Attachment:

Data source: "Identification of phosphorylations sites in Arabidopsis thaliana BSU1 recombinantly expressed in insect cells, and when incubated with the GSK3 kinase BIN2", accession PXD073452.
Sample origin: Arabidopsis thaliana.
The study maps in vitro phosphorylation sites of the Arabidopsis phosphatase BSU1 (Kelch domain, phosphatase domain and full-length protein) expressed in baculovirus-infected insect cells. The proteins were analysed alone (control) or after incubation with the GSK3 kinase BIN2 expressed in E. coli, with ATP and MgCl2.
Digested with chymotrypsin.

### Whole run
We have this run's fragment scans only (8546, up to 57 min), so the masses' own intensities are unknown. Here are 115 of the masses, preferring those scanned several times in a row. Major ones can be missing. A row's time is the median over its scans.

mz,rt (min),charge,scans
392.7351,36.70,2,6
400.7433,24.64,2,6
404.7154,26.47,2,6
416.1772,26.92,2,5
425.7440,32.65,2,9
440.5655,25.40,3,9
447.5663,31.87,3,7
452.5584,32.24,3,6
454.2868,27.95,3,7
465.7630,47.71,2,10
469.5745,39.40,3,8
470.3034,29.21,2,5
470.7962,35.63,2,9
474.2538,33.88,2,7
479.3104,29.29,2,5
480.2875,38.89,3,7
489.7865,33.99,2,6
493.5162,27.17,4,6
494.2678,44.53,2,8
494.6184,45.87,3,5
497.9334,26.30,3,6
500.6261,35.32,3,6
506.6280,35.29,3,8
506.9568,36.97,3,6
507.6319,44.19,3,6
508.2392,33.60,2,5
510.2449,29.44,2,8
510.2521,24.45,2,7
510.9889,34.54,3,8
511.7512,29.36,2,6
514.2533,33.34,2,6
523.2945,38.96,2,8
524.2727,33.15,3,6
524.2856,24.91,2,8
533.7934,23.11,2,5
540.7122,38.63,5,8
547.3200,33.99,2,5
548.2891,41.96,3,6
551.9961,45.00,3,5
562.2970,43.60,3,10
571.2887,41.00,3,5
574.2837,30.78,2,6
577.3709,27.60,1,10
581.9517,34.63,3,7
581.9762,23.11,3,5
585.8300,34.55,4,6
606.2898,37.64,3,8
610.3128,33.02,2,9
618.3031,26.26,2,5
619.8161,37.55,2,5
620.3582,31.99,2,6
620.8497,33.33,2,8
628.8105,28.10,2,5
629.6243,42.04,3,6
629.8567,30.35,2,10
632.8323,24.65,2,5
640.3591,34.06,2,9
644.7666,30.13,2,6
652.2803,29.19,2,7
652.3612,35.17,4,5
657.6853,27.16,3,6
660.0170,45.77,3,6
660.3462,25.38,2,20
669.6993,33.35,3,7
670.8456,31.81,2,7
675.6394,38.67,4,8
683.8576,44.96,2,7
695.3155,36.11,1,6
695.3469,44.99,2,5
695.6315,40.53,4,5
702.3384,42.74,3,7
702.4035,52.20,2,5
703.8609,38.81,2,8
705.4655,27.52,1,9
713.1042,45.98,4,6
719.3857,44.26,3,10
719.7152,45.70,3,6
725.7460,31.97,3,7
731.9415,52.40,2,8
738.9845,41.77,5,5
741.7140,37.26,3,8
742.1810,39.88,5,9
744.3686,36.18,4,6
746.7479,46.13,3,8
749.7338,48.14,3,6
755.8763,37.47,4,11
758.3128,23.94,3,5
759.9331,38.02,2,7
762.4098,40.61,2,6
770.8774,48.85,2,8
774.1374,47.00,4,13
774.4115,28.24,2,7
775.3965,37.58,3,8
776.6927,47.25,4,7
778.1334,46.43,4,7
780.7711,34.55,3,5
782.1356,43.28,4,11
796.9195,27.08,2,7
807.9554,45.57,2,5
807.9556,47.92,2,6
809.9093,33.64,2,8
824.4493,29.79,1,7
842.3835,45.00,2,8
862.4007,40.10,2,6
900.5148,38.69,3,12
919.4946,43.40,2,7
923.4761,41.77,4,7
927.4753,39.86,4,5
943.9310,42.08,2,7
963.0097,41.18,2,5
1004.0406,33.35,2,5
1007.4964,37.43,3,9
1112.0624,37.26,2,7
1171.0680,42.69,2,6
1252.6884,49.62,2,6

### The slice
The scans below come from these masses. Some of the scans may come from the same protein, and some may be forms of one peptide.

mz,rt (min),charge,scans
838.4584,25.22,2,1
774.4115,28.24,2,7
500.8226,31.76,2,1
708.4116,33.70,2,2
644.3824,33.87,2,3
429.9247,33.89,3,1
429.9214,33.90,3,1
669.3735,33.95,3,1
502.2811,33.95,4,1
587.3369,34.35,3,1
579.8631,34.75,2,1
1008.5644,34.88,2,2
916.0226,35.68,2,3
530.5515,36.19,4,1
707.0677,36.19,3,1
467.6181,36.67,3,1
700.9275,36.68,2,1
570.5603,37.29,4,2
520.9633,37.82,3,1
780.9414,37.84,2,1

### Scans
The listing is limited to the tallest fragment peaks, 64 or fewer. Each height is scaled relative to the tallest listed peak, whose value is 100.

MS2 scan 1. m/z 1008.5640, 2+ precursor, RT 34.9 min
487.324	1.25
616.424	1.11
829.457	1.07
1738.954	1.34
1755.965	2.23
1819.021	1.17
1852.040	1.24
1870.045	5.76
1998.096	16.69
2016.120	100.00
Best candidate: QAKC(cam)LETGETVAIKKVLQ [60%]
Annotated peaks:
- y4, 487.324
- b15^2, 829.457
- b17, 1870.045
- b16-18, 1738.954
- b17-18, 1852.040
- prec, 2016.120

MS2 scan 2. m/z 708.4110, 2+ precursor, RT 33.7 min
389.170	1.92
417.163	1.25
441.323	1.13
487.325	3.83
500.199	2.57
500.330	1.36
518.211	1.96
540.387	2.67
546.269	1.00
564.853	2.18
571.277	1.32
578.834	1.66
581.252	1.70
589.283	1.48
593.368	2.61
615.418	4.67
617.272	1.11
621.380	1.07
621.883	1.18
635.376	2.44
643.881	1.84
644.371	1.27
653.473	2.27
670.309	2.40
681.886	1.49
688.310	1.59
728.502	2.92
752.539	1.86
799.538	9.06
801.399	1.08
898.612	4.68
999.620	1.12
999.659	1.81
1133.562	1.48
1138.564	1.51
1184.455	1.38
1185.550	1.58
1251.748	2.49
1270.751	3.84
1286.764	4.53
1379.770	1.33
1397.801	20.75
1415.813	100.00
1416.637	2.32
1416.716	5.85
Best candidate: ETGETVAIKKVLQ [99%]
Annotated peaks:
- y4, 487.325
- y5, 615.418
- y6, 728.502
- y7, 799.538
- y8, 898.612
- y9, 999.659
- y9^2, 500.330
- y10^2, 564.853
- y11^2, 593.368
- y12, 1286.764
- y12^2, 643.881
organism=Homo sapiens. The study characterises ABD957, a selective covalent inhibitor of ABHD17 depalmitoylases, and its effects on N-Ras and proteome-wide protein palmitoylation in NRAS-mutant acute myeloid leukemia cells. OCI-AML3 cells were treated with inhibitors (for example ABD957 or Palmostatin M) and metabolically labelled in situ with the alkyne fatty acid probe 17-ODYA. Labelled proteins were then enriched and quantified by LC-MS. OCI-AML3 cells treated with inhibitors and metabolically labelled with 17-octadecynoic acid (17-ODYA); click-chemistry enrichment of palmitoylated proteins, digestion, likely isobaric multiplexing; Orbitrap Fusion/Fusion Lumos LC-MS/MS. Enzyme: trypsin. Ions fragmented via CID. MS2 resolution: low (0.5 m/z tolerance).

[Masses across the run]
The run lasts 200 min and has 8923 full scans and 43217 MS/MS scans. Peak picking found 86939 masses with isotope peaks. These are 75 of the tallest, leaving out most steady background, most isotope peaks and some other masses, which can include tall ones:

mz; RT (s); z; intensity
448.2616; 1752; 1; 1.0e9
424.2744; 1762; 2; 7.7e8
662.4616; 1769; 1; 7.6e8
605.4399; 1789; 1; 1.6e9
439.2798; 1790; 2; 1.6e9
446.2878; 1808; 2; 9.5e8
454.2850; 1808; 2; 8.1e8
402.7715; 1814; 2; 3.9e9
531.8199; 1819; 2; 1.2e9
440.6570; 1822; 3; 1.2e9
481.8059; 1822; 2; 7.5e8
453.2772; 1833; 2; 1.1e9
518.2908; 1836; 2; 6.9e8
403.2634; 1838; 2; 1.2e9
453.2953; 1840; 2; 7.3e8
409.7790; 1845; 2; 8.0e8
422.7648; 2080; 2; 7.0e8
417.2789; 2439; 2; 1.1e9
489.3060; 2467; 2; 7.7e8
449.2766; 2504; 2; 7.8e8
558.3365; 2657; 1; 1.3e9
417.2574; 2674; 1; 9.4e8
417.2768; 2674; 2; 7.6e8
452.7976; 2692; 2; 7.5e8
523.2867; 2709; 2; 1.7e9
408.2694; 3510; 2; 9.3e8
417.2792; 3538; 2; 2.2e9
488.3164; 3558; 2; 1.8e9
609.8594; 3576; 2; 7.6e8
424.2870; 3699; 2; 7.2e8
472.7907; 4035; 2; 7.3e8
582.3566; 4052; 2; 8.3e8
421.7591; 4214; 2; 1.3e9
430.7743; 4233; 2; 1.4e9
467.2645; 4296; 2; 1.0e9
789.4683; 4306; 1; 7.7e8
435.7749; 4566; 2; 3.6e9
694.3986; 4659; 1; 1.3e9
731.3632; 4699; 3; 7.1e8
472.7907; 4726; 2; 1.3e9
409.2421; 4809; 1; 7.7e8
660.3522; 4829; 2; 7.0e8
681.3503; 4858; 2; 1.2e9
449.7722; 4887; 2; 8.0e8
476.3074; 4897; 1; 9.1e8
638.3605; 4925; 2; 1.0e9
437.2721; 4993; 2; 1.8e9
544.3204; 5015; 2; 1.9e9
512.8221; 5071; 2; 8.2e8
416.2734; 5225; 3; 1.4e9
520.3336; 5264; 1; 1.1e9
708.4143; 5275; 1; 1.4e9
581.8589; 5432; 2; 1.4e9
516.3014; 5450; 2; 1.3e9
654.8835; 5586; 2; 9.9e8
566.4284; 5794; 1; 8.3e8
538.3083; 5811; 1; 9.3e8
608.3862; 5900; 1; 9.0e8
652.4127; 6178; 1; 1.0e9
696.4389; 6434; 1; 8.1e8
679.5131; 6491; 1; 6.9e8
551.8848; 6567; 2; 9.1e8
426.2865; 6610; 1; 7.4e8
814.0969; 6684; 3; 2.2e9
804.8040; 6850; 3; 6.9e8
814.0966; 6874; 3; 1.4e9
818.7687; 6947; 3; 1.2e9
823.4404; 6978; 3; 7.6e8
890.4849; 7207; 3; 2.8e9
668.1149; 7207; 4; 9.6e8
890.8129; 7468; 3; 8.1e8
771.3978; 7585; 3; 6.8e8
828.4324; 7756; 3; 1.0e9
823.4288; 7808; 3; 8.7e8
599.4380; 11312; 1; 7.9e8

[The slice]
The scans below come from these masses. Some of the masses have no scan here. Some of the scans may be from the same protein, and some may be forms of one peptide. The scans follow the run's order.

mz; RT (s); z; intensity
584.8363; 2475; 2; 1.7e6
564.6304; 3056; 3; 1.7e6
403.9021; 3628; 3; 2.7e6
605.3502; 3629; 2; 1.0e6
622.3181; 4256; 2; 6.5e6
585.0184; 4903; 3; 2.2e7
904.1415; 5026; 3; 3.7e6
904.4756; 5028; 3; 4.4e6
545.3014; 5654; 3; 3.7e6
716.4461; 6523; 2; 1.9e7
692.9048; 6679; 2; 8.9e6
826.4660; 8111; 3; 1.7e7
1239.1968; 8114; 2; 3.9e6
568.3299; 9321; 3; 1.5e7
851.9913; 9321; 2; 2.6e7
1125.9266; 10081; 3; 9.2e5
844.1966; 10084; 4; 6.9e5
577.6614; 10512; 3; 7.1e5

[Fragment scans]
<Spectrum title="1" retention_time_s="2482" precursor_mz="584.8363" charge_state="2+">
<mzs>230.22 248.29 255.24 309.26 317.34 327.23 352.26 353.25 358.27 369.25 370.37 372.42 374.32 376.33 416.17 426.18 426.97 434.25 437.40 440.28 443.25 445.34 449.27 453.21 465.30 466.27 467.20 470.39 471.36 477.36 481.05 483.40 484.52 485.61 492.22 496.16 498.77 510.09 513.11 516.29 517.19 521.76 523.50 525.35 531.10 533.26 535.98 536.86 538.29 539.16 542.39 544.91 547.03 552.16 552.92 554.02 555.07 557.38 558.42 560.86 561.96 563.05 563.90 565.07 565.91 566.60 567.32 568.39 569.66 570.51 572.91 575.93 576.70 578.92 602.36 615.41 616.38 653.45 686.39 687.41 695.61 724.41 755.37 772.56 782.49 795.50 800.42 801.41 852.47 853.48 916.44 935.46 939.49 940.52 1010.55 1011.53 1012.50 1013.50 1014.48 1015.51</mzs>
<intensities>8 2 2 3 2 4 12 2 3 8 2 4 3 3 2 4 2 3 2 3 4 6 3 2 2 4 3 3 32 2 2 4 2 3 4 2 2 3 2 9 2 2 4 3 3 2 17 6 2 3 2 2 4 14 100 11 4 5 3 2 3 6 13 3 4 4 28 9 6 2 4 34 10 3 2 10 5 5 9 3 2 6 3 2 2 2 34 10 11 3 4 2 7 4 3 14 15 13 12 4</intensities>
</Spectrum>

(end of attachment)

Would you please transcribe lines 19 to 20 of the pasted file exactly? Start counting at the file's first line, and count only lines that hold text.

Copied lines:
470.3034,29.21,2,5
470.7962,35.63,2,9